Are hyperscalers the winners in the edge?
Edge computing promises to be big business, particularly as enterprises look to the edge for applications that leverage large amounts of data. It’s becoming increasingly apparent that the easiest way for mobile operators to play in the edge is if they partner with hyperscale companies. A recent survey by Heavy Reading found that 39% of service providers said that they have already deployed edge computing, and another 32% plan to deploy it in the next 12 months. The study also found that service providers are very interested in partnering with hyperscalers if they haven’t already.
Alef offers pay-as-you-go private 5G
Edge software firm Alef says tit can deliver its edge API platform to enterprises via a hardware kit that will enable corporate IT departments to install their own private networks within an hour using the publicly available CBRS spectrum. Alef’s toolkit features an access point, which customers can connect to their corporate LAN via Ethernet to access the Alef API. The kit also includes smartphones with embedded SIMs. The SIMs identify the devices to core network software developed by Microsoft’s Affirmed Networks. Through Alef’s partnership with Syniverse, the devices can also roam on public networks.
Geoverse loses its funding
ATN International has stopped funding its subsidiary Geoverse, which it acquired for an undisclosed sum in 2018. In 2020 ATN spent more than $20 million on CBRS licenses with the intention of using Geoverse to monetize those licenses through private networks. Geoverse has a network-as-a-service (NaaS) business model, which means that Geoverse provides the core network services, SIM cards, and operational support, and the customer builds the radio access network. However, in some cases, Geoverse provided the RAN gear as well. The GeoCore platform connects private networks with public cellular networks.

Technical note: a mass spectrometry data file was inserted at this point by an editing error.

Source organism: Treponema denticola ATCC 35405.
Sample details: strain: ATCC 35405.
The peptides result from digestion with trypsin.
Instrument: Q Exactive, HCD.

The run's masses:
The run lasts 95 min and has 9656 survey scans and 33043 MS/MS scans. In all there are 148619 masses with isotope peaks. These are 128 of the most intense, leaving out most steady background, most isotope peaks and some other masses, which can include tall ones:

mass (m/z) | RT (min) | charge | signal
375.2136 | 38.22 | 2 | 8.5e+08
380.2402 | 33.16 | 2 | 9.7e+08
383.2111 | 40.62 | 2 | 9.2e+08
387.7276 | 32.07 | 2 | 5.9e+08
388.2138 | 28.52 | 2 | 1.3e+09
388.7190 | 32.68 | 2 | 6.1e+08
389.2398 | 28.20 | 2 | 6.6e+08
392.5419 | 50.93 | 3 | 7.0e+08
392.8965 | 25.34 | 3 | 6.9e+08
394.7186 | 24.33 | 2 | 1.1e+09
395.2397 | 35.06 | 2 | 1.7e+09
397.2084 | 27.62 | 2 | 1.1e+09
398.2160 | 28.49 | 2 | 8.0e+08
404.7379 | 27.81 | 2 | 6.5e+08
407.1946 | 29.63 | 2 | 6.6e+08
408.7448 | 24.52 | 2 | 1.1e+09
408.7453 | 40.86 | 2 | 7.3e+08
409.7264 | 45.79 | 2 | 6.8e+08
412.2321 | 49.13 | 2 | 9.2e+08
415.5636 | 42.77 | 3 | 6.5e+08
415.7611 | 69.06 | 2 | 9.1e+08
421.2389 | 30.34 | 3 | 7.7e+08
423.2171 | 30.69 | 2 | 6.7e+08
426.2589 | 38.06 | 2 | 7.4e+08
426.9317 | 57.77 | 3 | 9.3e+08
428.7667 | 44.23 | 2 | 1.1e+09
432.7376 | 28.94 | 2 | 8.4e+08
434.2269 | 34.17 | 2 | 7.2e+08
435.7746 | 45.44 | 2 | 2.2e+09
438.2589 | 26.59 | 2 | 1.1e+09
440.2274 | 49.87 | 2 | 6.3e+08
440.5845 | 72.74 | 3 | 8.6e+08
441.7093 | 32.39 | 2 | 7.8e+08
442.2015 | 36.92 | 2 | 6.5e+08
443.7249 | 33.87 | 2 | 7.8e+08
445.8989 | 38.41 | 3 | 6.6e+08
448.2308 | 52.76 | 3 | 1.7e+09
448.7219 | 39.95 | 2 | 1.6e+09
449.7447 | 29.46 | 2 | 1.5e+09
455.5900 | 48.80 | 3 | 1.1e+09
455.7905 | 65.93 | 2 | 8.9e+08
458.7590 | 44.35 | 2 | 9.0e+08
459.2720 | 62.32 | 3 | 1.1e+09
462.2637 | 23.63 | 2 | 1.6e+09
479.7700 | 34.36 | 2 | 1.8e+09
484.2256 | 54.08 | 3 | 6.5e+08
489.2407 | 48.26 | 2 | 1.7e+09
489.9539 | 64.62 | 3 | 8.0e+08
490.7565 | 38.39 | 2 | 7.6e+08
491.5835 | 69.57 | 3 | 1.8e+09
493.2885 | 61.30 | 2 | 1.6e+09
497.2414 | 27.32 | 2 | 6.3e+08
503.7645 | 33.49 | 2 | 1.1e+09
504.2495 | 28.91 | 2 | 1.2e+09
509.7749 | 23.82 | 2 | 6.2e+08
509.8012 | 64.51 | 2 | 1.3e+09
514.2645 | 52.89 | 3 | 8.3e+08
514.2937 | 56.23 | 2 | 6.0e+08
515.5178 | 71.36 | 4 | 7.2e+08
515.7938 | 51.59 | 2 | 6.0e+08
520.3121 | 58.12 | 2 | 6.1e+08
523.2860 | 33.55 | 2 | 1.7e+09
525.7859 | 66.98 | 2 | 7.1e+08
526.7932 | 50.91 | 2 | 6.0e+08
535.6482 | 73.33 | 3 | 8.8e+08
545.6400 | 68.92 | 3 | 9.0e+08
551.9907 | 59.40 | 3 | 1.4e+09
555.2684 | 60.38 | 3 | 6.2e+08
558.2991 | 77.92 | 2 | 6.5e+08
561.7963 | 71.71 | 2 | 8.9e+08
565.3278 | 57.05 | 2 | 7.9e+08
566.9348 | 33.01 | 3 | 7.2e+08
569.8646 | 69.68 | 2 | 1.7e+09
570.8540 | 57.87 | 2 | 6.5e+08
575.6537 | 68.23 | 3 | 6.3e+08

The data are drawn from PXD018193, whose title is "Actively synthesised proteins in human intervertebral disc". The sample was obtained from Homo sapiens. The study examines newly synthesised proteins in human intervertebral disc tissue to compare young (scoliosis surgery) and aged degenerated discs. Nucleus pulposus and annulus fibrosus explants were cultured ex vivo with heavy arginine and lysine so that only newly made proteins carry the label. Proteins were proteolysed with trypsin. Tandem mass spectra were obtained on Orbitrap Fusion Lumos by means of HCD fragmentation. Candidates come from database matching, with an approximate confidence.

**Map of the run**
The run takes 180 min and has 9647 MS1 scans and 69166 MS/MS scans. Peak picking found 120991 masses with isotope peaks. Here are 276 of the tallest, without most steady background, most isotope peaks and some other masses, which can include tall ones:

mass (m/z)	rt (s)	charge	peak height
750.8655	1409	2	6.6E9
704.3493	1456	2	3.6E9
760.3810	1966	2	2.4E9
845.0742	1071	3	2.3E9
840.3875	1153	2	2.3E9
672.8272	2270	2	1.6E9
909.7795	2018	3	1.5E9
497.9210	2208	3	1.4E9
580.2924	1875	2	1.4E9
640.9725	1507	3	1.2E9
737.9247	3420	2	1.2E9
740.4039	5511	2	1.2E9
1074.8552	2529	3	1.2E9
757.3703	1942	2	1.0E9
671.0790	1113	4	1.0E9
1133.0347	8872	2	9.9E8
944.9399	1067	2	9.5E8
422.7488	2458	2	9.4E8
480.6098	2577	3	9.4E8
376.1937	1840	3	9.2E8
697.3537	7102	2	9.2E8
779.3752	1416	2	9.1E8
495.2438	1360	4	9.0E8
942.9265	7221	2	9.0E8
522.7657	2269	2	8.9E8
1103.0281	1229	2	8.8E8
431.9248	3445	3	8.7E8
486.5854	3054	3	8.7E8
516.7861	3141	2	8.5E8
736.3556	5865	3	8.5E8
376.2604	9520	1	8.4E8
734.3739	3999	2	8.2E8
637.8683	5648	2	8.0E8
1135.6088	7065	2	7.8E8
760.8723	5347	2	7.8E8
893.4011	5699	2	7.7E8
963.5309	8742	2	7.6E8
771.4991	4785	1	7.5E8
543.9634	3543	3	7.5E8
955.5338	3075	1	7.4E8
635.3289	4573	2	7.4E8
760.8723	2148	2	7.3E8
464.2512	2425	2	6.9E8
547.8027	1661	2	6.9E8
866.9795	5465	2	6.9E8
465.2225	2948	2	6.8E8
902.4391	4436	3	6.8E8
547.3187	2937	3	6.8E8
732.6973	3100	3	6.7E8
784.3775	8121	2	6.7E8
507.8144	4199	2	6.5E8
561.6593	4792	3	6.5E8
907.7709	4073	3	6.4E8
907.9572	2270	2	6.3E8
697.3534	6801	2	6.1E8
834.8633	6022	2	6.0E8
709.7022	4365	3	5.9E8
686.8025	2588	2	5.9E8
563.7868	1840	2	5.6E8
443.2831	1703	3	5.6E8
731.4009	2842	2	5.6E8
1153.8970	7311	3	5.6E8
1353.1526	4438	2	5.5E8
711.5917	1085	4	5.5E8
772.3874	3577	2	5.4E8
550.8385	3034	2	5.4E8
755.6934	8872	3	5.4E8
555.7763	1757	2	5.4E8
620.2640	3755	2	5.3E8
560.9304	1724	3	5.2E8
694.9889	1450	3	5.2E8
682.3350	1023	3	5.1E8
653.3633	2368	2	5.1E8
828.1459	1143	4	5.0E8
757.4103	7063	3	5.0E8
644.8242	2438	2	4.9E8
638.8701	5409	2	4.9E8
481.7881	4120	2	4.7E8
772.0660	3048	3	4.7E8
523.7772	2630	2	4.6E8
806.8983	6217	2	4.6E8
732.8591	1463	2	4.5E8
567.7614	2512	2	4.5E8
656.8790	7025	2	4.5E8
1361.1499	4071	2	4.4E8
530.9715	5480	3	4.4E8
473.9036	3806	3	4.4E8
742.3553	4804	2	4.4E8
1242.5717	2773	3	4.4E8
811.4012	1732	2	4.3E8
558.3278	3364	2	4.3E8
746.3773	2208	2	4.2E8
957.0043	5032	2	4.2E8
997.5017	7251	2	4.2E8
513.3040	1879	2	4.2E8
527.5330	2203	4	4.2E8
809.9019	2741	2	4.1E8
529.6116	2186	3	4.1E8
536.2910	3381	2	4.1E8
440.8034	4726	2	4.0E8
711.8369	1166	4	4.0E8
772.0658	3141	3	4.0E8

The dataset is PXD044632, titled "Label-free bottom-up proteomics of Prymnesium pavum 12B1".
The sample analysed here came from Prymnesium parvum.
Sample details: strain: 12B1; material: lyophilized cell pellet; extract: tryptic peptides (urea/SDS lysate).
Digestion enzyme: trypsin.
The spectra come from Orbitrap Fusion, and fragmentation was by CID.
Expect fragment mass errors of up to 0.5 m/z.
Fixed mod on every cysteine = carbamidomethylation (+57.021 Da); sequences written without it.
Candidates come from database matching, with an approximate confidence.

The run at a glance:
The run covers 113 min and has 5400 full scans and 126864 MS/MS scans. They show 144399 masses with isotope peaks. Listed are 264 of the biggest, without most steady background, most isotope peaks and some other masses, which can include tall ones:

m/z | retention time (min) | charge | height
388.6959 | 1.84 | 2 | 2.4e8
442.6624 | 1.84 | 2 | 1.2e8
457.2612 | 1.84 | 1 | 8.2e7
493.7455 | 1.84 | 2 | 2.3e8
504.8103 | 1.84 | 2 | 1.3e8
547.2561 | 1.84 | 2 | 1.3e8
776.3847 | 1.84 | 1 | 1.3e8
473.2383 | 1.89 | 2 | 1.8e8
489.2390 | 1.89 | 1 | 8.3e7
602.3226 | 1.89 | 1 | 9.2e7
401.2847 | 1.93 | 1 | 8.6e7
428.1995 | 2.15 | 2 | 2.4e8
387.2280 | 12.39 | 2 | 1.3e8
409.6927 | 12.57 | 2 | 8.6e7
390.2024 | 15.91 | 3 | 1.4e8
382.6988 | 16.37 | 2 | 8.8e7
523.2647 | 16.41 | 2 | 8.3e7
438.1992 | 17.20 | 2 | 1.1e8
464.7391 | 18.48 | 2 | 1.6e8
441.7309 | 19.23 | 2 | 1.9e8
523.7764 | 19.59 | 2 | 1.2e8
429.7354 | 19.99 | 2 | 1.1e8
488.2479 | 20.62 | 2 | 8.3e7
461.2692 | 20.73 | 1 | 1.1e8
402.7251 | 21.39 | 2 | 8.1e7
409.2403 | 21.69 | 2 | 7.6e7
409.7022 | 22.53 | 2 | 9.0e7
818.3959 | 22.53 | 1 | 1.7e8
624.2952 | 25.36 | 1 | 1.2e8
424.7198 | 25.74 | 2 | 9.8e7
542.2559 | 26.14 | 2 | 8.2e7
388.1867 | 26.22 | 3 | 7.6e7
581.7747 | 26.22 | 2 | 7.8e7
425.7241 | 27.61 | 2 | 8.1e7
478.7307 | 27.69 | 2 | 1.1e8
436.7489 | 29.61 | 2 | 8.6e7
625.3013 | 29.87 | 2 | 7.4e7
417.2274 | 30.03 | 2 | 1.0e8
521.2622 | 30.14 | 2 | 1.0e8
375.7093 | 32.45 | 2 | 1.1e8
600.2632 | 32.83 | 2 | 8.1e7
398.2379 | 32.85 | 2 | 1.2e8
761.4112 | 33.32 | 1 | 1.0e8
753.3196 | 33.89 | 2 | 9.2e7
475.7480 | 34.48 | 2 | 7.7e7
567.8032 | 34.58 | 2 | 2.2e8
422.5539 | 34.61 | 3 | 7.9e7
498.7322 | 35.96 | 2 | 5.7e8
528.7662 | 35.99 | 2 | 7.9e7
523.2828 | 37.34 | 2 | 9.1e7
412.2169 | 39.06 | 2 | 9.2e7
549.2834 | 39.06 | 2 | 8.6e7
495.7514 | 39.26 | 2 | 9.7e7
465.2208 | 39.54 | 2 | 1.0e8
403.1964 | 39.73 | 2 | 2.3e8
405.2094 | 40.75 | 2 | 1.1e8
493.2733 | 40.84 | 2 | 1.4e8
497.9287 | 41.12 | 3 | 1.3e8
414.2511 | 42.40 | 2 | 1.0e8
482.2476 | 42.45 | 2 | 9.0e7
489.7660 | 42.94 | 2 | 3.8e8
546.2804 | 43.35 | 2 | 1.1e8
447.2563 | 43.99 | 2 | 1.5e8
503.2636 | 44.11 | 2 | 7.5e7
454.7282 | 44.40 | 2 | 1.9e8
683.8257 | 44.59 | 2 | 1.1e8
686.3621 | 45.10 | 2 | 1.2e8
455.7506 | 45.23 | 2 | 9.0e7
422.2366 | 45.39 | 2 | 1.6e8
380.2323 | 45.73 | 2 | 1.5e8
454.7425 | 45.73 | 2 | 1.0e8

Nutanix hires former VMWare exec to lead engineering
Nutanix hired another former VMware executive for its leadership team. Shyam Desirazu will serve as the company’s head of engineering. Desirazu will report to CEO Rajiv Ramaswami and is charged with evolving the company’s technology and platform roadmap. He is also responsible for its innovation strategy and R&D investments across the company’s product portfolio.
Boeing will use AWS for its cloud strategy
Boeing selected Amazon Web Services as one of its cloud providers to help the aerospace company revamp its existing cloud operations. Boeing plans to use AWS to power its digital applications, and it will migrate applications out of its on-prem data centers to AWS. The company also plans to use Microsoft Azure and Google Cloud Platform for some of its cloud services as well.
Prosimo wants to ease multi-cloud transit and management